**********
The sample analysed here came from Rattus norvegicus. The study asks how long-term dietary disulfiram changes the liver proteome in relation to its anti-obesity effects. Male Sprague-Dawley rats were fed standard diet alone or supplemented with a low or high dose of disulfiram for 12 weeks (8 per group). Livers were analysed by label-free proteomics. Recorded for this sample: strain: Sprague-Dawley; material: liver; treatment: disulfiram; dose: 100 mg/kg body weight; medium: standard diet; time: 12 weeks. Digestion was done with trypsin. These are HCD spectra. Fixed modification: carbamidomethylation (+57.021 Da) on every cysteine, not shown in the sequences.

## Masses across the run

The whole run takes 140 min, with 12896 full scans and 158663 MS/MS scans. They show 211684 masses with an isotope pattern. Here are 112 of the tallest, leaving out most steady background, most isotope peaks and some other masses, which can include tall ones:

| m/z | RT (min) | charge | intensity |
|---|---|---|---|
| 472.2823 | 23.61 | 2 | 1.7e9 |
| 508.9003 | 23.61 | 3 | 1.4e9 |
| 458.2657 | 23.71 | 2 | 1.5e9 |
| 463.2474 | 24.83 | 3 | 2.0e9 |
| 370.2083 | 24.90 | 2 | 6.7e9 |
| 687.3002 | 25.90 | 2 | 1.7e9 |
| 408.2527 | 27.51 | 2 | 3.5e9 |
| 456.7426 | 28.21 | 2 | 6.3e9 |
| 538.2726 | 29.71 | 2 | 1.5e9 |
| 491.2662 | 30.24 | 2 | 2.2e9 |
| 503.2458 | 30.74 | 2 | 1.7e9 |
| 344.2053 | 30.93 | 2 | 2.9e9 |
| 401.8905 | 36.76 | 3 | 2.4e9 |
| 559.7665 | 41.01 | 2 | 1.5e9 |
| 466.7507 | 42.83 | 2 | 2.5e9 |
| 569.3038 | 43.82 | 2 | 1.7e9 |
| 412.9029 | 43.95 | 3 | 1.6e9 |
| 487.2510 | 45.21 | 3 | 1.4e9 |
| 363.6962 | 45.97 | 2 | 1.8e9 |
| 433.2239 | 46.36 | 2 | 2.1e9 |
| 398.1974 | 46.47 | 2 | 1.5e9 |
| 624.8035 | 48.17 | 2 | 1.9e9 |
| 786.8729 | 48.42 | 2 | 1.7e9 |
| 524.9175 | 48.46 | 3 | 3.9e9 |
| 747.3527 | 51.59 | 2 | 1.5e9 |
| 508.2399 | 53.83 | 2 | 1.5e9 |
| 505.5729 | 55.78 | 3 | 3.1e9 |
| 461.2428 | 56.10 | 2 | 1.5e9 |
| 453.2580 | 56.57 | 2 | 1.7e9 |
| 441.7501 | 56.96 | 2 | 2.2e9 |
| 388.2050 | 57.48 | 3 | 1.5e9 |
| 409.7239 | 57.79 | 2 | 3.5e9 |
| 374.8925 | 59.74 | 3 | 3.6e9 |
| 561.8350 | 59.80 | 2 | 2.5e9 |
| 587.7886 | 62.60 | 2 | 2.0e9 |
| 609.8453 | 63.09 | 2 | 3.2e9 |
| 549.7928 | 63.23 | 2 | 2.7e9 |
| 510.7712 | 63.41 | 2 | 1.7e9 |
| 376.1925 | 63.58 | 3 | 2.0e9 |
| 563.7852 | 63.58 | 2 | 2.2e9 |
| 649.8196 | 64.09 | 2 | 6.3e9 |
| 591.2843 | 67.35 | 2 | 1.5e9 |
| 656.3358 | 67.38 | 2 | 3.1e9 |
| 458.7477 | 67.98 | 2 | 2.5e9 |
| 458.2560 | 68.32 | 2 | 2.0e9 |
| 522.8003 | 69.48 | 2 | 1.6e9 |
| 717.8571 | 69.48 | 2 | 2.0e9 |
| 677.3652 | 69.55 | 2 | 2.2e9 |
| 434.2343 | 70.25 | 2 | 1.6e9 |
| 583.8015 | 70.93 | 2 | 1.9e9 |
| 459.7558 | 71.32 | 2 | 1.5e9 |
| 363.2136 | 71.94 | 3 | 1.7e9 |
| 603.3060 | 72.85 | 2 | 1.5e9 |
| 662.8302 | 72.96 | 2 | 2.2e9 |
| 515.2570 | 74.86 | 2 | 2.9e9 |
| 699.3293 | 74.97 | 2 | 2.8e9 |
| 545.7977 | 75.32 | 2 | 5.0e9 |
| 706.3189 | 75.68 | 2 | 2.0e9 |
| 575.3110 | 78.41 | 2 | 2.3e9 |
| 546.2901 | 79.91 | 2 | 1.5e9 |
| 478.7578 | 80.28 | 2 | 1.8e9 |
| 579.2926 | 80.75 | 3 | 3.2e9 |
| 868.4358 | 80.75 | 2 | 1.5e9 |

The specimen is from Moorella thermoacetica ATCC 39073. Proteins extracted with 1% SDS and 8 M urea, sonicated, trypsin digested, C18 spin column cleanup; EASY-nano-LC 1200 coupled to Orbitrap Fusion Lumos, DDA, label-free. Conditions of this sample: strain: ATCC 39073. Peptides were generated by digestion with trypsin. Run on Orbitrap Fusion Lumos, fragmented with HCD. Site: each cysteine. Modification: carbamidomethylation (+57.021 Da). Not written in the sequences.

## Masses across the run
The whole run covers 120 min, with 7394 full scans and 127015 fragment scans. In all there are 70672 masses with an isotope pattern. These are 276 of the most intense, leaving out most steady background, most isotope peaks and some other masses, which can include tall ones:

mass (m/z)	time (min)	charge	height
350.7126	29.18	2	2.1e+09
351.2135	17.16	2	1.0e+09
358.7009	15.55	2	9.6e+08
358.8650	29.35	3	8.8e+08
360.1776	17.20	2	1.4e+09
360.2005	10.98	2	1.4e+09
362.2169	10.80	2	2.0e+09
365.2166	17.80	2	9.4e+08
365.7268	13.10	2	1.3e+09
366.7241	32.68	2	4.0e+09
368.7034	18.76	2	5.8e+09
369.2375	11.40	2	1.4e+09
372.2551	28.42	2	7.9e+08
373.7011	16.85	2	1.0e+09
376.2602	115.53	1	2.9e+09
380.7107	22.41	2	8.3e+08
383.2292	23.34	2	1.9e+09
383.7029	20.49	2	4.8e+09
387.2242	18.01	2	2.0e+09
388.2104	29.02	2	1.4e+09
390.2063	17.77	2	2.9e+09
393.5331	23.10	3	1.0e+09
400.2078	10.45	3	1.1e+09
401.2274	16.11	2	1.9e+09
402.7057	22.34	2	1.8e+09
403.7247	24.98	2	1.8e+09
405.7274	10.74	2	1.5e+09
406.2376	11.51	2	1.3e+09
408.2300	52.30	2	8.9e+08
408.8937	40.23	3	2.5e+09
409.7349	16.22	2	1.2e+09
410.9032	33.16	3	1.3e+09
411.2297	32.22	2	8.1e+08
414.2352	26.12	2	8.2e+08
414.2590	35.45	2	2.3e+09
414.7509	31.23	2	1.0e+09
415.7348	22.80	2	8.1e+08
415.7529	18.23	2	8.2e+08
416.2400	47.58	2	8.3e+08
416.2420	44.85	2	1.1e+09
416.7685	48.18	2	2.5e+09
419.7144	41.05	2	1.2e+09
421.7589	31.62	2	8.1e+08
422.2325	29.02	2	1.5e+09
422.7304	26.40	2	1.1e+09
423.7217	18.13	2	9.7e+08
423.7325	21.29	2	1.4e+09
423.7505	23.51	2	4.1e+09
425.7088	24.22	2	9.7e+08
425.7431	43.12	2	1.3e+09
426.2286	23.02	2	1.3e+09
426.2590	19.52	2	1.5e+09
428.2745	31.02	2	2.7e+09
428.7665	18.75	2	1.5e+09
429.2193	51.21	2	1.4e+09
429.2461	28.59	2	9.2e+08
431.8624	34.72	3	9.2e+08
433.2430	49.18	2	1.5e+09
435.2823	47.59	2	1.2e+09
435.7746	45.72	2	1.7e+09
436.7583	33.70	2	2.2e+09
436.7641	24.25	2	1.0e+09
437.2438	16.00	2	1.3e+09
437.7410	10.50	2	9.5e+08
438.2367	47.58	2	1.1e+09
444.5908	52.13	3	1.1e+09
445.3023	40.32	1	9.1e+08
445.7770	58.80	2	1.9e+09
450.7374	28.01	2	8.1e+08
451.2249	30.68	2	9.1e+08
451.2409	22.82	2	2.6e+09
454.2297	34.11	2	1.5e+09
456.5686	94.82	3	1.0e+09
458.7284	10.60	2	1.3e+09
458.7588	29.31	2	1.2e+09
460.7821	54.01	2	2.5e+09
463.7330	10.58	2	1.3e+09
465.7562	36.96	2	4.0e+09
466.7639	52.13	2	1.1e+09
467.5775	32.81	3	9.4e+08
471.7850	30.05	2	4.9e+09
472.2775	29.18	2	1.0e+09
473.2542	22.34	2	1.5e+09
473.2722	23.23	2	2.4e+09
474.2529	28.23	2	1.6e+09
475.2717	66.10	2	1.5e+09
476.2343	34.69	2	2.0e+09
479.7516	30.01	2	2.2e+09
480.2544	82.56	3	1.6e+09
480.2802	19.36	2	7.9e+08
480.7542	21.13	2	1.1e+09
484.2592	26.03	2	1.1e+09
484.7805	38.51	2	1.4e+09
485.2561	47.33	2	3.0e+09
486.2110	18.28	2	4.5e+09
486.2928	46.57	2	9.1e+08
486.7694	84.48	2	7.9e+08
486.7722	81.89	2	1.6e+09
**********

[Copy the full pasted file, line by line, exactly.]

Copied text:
The sample analysed here came from Rattus norvegicus. The study asks how long-term dietary disulfiram changes the liver proteome in relation to its anti-obesity effects. Male Sprague-Dawley rats were fed standard diet alone or supplemented with a low or high dose of disulfiram for 12 weeks (8 per group). Livers were analysed by label-free proteomics. Recorded for this sample: strain: Sprague-Dawley; material: liver; treatment: disulfiram; dose: 100 mg/kg body weight; medium: standard diet; time: 12 weeks. Digestion was done with trypsin. These are HCD spectra. Fixed modification: carbamidomethylation (+57.021 Da) on every cysteine, not shown in the sequences.

## Masses across the run

The whole run takes 140 min, with 12896 full scans and 158663 MS/MS scans. They show 211684 masses with an isotope pattern. Here are 112 of the tallest, leaving out most steady background, most isotope peaks and some other masses, which can include tall ones:

| m/z | RT (min) | charge | intensity |
|---|---|---|---|
| 472.2823 | 23.61 | 2 | 1.7e9 |
| 508.9003 | 23.61 | 3 | 1.4e9 |
| 458.2657 | 23.71 | 2 | 1.5e9 |
| 463.2474 | 24.83 | 3 | 2.0e9 |
| 370.2083 | 24.90 | 2 | 6.7e9 |
| 687.3002 | 25.90 | 2 | 1.7e9 |
| 408.2527 | 27.51 | 2 | 3.5e9 |
| 456.7426 | 28.21 | 2 | 6.3e9 |
| 538.2726 | 29.71 | 2 | 1.5e9 |
| 491.2662 | 30.24 | 2 | 2.2e9 |
| 503.2458 | 30.74 | 2 | 1.7e9 |
| 344.2053 | 30.93 | 2 | 2.9e9 |
| 401.8905 | 36.76 | 3 | 2.4e9 |
| 559.7665 | 41.01 | 2 | 1.5e9 |
| 466.7507 | 42.83 | 2 | 2.5e9 |
| 569.3038 | 43.82 | 2 | 1.7e9 |
| 412.9029 | 43.95 | 3 | 1.6e9 |
| 487.2510 | 45.21 | 3 | 1.4e9 |
| 363.6962 | 45.97 | 2 | 1.8e9 |
| 433.2239 | 46.36 | 2 | 2.1e9 |
| 398.1974 | 46.47 | 2 | 1.5e9 |
| 624.8035 | 48.17 | 2 | 1.9e9 |
| 786.8729 | 48.42 | 2 | 1.7e9 |
| 524.9175 | 48.46 | 3 | 3.9e9 |
| 747.3527 | 51.59 | 2 | 1.5e9 |
| 508.2399 | 53.83 | 2 | 1.5e9 |
| 505.5729 | 55.78 | 3 | 3.1e9 |
| 461.2428 | 56.10 | 2 | 1.5e9 |
| 453.2580 | 56.57 | 2 | 1.7e9 |
| 441.7501 | 56.96 | 2 | 2.2e9 |
| 388.2050 | 57.48 | 3 | 1.5e9 |
| 409.7239 | 57.79 | 2 | 3.5e9 |
| 374.8925 | 59.74 | 3 | 3.6e9 |
| 561.8350 | 59.80 | 2 | 2.5e9 |
| 587.7886 | 62.60 | 2 | 2.0e9 |
| 609.8453 | 63.09 | 2 | 3.2e9 |
| 549.7928 | 63.23 | 2 | 2.7e9 |
| 510.7712 | 63.41 | 2 | 1.7e9 |
| 376.1925 | 63.58 | 3 | 2.0e9 |
| 563.7852 | 63.58 | 2 | 2.2e9 |
| 649.8196 | 64.09 | 2 | 6.3e9 |
| 591.2843 | 67.35 | 2 | 1.5e9 |
| 656.3358 | 67.38 | 2 | 3.1e9 |
| 458.7477 | 67.98 | 2 | 2.5e9 |
| 458.2560 | 68.32 | 2 | 2.0e9 |
| 522.8003 | 69.48 | 2 | 1.6e9 |
| 717.8571 | 69.48 | 2 | 2.0e9 |
| 677.3652 | 69.55 | 2 | 2.2e9 |
| 434.2343 | 70.25 | 2 | 1.6e9 |
| 583.8015 | 70.93 | 2 | 1.9e9 |
| 459.7558 | 71.32 | 2 | 1.5e9 |
| 363.2136 | 71.94 | 3 | 1.7e9 |
| 603.3060 | 72.85 | 2 | 1.5e9 |
| 662.8302 | 72.96 | 2 | 2.2e9 |
| 515.2570 | 74.86 | 2 | 2.9e9 |
| 699.3293 | 74.97 | 2 | 2.8e9 |
| 545.7977 | 75.32 | 2 | 5.0e9 |
| 706.3189 | 75.68 | 2 | 2.0e9 |
| 575.3110 | 78.41 | 2 | 2.3e9 |
| 546.2901 | 79.91 | 2 | 1.5e9 |
| 478.7578 | 80.28 | 2 | 1.8e9 |
| 579.2926 | 80.75 | 3 | 3.2e9 |
| 868.4358 | 80.75 | 2 | 1.5e9 |

The specimen is from Moorella thermoacetica ATCC 39073. Proteins extracted with 1% SDS and 8 M urea, sonicated, trypsin digested, C18 spin column cleanup; EASY-nano-LC 1200 coupled to Orbitrap Fusion Lumos, DDA, label-free. Conditions of this sample: strain: ATCC 39073. Peptides were generated by digestion with trypsin. Run on Orbitrap Fusion Lumos, fragmented with HCD. Site: each cysteine. Modification: carbamidomethylation (+57.021 Da). Not written in the sequences.

## Masses across the run
The whole run covers 120 min, with 7394 full scans and 127015 fragment scans. In all there are 70672 masses with an isotope pattern. These are 276 of the most intense, leaving out most steady background, most isotope peaks and some other masses, which can include tall ones:

mass (m/z)	time (min)	charge	height
350.7126	29.18	2	2.1e+09
351.2135	17.16	2	1.0e+09
358.7009	15.55	2	9.6e+08
358.8650	29.35	3	8.8e+08
360.1776	17.20	2	1.4e+09
360.2005	10.98	2	1.4e+09
362.2169	10.80	2	2.0e+09
365.2166	17.80	2	9.4e+08
365.7268	13.10	2	1.3e+09
366.7241	32.68	2	4.0e+09
368.7034	18.76	2	5.8e+09
369.2375	11.40	2	1.4e+09
372.2551	28.42	2	7.9e+08
373.7011	16.85	2	1.0e+09
376.2602	115.53	1	2.9e+09
380.7107	22.41	2	8.3e+08
383.2292	23.34	2	1.9e+09
383.7029	20.49	2	4.8e+09
387.2242	18.01	2	2.0e+09
388.2104	29.02	2	1.4e+09
390.2063	17.77	2	2.9e+09
393.5331	23.10	3	1.0e+09
400.2078	10.45	3	1.1e+09
401.2274	16.11	2	1.9e+09
402.7057	22.34	2	1.8e+09
403.7247	24.98	2	1.8e+09
405.7274	10.74	2	1.5e+09
406.2376	11.51	2	1.3e+09
408.2300	52.30	2	8.9e+08
408.8937	40.23	3	2.5e+09
409.7349	16.22	2	1.2e+09
410.9032	33.16	3	1.3e+09
411.2297	32.22	2	8.1e+08
414.2352	26.12	2	8.2e+08
414.2590	35.45	2	2.3e+09
414.7509	31.23	2	1.0e+09
415.7348	22.80	2	8.1e+08
415.7529	18.23	2	8.2e+08
416.2400	47.58	2	8.3e+08
416.2420	44.85	2	1.1e+09
416.7685	48.18	2	2.5e+09
419.7144	41.05	2	1.2e+09
421.7589	31.62	2	8.1e+08
422.2325	29.02	2	1.5e+09
422.7304	26.40	2	1.1e+09
423.7217	18.13	2	9.7e+08
423.7325	21.29	2	1.4e+09
423.7505	23.51	2	4.1e+09
425.7088	24.22	2	9.7e+08
425.7431	43.12	2	1.3e+09
426.2286	23.02	2	1.3e+09
426.2590	19.52	2	1.5e+09
428.2745	31.02	2	2.7e+09
428.7665	18.75	2	1.5e+09
429.2193	51.21	2	1.4e+09
429.2461	28.59	2	9.2e+08
431.8624	34.72	3	9.2e+08
433.2430	49.18	2	1.5e+09
435.2823	47.59	2	1.2e+09
435.7746	45.72	2	1.7e+09
436.7583	33.70	2	2.2e+09
436.7641	24.25	2	1.0e+09
437.2438	16.00	2	1.3e+09
437.7410	10.50	2	9.5e+08
438.2367	47.58	2	1.1e+09
444.5908	52.13	3	1.1e+09
445.3023	40.32	1	9.1e+08
445.7770	58.80	2	1.9e+09
450.7374	28.01	2	8.1e+08
451.2249	30.68	2	9.1e+08
451.2409	22.82	2	2.6e+09
454.2297	34.11	2	1.5e+09
456.5686	94.82	3	1.0e+09
458.7284	10.60	2	1.3e+09
458.7588	29.31	2	1.2e+09
460.7821	54.01	2	2.5e+09
463.7330	10.58	2	1.3e+09
465.7562	36.96	2	4.0e+09
466.7639	52.13	2	1.1e+09
467.5775	32.81	3	9.4e+08
471.7850	30.05	2	4.9e+09
472.2775	29.18	2	1.0e+09
473.2542	22.34	2	1.5e+09
473.2722	23.23	2	2.4e+09
474.2529	28.23	2	1.6e+09
475.2717	66.10	2	1.5e+09
476.2343	34.69	2	2.0e+09
479.7516	30.01	2	2.2e+09
480.2544	82.56	3	1.6e+09
480.2802	19.36	2	7.9e+08
480.7542	21.13	2	1.1e+09
484.2592	26.03	2	1.1e+09
484.7805	38.51	2	1.4e+09
485.2561	47.33	2	3.0e+09
486.2110	18.28	2	4.5e+09
486.2928	46.57	2	9.1e+08
486.7694	84.48	2	7.9e+08
486.7722	81.89	2	1.6e+09